the month of November, 1852, by way of the Jasper County trail, might have been seen a solitary and weary team crossing the county line about the head waters of the Wolf Creek branch of the Clear Creek fork of Indian Creek. This trail was not very far west of the residence of Mr. Parker, already referred to as the first settler in that part of the county. It was driven by Judiah Ray, and the wagon contained also his wife. He pursued a northwesterly course, in search of the cabin of Sam McDaniel, which was located near the center of Section 23, Town 83, Range 22. As he approached the Indian Creek timber, and could already see the smoke of the cabin sought for, he descried a man on the prairie whose course would presently intersect his own. In a short time he came face to face with a man of uncouth and forbidding aspect, who seemed disposed to make his acquaintance. On being told that he was looking for McDaniel's place, he was informed by his newly found acquaintance that his family occupied one of the apartments of the McDaniel cabins and his informant would be his guide. Mr. Ray found his companion so disagreeable to him that he gave him very scant courtesy and no confidence. For this he was chided by his wife, his conduct seeming to her to be an improper return for hospitable effort.
They reached the cabins, and found, in addition to the occupants, a number of very rough characters from a distance, some of them being from the Des Moines River settlements. They had a fire of logs near the cabins, around which they played cards and drank whisky far into the night. Mr. Ray declined the hospitalities of the cabins for his wife as well as himself, preferring to once more rely on the shelter of the wagon which had brought him in safety for several hundred miles. Mr. McDaniel was absent, having gone on a visit to Ohio, and the ostensible guardian and host whom Mr. Ray found in his place was no other than the notorious and villainous Barnabas Lowell, who had no doubt previously and in the most brutal manner murdered a former wife in Ohio, and who in less than half a year perpetrated the same crime on her who slept in his bosom at the time now mentioned. As early as possible the following morning Mr. Ray skirted the timber to the southwest, carefully avoiding his uncongenial companions of the previous night, and reached the home of Hiram Vincent, in Section 3, of what is now Indian Creek Township. He selected, for his western home, lands in the same section.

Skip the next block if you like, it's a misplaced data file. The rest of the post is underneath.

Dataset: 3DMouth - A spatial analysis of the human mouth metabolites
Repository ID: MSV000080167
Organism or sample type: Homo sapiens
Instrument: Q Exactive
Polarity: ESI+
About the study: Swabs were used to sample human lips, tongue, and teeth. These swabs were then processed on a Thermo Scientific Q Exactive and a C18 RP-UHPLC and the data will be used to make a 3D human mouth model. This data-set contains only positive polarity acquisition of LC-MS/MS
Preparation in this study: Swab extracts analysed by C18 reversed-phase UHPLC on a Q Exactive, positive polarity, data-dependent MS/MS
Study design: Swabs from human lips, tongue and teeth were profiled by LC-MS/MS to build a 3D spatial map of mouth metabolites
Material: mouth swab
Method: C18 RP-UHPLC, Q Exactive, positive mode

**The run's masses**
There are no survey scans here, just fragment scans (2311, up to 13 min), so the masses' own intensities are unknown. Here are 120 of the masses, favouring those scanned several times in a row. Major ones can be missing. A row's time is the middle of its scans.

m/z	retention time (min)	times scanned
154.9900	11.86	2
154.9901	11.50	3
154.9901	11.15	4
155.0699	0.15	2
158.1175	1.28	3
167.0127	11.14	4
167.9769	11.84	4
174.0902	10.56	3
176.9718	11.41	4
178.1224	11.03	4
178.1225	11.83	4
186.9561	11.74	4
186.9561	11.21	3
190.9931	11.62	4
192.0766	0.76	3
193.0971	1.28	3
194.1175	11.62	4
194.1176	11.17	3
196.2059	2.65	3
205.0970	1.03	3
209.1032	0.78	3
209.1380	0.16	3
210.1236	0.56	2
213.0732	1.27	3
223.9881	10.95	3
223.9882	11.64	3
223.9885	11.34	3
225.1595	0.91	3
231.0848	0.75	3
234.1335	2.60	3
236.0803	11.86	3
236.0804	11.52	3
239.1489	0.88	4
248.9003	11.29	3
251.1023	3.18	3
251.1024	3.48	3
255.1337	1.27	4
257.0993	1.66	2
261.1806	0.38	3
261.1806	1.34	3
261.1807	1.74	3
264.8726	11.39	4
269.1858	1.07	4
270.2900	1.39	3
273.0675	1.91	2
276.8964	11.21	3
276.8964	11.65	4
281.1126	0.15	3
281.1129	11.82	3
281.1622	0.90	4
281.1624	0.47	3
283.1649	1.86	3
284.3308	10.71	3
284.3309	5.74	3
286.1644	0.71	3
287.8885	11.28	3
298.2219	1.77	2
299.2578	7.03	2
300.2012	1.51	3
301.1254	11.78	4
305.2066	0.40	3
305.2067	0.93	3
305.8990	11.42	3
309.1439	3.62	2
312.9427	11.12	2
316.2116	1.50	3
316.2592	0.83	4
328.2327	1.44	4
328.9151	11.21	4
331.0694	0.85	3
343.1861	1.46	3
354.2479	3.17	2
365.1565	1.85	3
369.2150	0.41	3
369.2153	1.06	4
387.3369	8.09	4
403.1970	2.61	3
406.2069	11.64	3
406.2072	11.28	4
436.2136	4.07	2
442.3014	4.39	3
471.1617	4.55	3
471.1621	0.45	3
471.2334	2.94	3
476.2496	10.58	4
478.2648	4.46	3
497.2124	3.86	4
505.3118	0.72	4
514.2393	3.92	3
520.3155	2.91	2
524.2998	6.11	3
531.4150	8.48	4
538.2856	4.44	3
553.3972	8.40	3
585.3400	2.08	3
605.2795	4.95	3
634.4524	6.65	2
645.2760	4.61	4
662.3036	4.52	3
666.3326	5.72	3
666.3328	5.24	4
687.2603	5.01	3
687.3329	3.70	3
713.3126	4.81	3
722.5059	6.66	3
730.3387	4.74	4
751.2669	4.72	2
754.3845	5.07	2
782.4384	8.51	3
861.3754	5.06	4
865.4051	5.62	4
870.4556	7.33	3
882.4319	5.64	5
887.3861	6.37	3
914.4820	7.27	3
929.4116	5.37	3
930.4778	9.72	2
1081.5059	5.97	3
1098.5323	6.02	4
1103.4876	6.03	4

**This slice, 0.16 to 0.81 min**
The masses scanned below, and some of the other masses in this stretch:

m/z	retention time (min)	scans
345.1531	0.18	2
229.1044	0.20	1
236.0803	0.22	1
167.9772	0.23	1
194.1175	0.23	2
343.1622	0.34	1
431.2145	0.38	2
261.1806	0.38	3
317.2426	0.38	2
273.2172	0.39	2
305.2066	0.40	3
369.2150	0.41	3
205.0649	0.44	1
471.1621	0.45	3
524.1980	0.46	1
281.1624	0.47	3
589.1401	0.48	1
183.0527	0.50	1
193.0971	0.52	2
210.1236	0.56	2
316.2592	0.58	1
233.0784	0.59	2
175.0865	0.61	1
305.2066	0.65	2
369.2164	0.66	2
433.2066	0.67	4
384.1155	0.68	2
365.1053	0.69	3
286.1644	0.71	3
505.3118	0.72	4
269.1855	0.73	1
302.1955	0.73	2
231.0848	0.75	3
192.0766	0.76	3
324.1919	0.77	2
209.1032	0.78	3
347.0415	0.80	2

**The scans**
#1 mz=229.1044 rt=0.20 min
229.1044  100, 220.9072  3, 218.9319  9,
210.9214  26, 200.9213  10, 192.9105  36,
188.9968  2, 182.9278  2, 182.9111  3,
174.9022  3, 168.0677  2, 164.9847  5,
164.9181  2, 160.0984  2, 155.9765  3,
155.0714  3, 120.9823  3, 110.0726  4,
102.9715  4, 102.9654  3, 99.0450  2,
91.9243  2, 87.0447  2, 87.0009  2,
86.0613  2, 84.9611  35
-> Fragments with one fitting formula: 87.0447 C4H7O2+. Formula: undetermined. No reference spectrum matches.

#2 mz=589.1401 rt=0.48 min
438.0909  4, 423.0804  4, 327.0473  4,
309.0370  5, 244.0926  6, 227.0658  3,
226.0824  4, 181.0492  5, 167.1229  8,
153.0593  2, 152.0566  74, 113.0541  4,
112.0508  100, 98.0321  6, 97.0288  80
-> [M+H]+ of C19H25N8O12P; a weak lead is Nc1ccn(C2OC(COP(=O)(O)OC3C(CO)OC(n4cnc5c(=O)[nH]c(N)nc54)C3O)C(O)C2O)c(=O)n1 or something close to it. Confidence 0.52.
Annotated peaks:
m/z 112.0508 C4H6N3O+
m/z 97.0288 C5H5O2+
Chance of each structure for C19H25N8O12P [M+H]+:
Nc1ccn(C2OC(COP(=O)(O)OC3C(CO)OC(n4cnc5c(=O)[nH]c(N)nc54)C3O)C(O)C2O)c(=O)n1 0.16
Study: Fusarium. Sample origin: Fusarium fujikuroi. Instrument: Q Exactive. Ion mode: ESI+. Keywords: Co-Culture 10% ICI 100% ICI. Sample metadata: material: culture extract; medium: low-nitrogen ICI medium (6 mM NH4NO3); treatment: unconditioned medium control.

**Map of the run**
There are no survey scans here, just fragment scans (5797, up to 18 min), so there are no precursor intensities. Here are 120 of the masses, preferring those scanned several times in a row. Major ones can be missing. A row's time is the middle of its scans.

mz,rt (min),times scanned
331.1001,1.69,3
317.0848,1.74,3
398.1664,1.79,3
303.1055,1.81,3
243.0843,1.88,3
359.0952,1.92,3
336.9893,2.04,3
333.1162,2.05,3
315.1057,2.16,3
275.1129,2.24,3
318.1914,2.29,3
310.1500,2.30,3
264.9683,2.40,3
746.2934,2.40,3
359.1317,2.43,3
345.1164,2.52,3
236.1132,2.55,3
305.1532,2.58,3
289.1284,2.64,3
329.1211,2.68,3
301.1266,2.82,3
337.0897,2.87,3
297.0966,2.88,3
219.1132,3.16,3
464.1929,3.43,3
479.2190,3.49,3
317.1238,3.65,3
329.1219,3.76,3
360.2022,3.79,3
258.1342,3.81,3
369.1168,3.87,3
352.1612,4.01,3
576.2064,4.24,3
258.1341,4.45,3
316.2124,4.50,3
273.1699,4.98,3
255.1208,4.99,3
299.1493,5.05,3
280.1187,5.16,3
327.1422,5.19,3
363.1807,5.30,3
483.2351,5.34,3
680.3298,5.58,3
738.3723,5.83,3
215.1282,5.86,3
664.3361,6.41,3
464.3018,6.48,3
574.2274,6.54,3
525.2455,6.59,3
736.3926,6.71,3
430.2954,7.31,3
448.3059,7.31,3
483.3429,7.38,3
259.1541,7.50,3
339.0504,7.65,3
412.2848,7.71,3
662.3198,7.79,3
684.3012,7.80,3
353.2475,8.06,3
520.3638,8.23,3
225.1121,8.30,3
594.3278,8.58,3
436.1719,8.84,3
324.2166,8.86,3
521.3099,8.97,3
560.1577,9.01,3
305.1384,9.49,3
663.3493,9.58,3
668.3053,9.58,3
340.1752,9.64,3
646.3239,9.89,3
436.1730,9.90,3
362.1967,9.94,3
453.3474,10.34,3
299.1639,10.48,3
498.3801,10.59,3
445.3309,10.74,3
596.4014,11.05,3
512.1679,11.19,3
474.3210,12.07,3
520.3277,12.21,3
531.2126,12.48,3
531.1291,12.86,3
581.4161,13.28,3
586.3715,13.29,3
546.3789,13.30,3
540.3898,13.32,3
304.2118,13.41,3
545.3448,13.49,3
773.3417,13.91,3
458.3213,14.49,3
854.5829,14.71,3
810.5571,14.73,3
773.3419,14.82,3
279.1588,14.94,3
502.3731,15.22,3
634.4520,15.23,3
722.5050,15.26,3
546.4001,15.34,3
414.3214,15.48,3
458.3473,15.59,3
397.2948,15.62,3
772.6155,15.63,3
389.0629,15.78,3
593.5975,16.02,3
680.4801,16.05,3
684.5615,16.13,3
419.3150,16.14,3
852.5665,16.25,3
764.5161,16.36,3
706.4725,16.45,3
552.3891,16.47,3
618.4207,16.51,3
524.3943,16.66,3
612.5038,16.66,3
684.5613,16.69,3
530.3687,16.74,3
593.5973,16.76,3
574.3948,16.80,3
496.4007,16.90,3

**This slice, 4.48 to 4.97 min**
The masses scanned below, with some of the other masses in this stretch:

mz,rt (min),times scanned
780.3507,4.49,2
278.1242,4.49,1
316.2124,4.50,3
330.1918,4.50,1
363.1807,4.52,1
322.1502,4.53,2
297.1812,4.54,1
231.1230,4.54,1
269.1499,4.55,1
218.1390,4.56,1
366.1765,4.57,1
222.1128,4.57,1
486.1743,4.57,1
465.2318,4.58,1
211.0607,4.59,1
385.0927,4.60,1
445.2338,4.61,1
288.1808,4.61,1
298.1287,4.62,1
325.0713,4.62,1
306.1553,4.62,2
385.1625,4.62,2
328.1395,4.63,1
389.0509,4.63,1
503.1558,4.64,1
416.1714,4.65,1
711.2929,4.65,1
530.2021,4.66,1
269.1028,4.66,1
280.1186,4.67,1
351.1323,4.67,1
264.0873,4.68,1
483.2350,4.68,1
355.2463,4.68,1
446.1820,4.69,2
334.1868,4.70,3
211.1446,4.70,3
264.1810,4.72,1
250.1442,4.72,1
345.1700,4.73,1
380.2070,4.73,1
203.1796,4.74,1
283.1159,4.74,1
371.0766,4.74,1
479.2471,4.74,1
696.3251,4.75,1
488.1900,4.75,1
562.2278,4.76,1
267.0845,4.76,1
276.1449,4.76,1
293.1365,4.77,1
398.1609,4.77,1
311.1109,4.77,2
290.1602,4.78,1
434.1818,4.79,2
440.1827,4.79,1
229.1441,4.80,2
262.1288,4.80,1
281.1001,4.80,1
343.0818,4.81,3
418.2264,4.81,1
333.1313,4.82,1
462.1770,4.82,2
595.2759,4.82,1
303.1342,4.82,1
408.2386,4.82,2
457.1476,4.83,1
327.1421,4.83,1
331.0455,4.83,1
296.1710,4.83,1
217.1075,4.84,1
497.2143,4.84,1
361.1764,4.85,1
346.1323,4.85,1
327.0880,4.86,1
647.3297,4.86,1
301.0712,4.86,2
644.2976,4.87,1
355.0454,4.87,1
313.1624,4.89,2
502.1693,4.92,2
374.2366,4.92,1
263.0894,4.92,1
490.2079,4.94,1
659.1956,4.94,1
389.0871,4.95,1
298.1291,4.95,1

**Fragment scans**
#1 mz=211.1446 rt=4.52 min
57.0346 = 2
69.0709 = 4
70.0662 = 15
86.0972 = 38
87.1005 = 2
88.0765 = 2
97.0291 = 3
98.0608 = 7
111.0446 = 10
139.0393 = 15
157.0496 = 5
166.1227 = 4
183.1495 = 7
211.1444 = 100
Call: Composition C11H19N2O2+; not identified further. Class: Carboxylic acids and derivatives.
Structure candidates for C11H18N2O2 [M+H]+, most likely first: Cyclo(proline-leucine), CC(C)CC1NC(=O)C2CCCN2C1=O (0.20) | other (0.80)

At that time (November, 1852) Joseph P. Robinson's was the only family on the east side of West Indian Creek. His place was near the timber, not far from the center of Section 29, in Nevada Township. Robinson was a hale old man, with several sons and daughters, mostly grown. The Robinson farm now belongs to the estate of W. R. Finley. Mr. Ray also remembers that when he came, in 1852, he found already located on East Indian, George Dye, Peter Gordy, Elisha Alderman, W. K. Wood, Adolphus Prouty, Hiram Vincent, Daniel and John Neal, Sam McDaniel and Barnabas Lowell. George Dye and Peter Gordy lived near the present site of the town of Maxwell. Dye afterward removed to a farm that is now owned by Samuel White, east of the Sam McDaniel farm.
Hon. William K. Wood then lived in Section 16, Indian Creek Township, near the site of his present residence, but nearer to the old ford across Indian Creek. He reached his place June 27, 1851, and was accompanied by his brother, Jesse R. Wood. Adolphus Prouty lived at that time southeastof Iowa Center, but afterward removed to a farm near the Elisha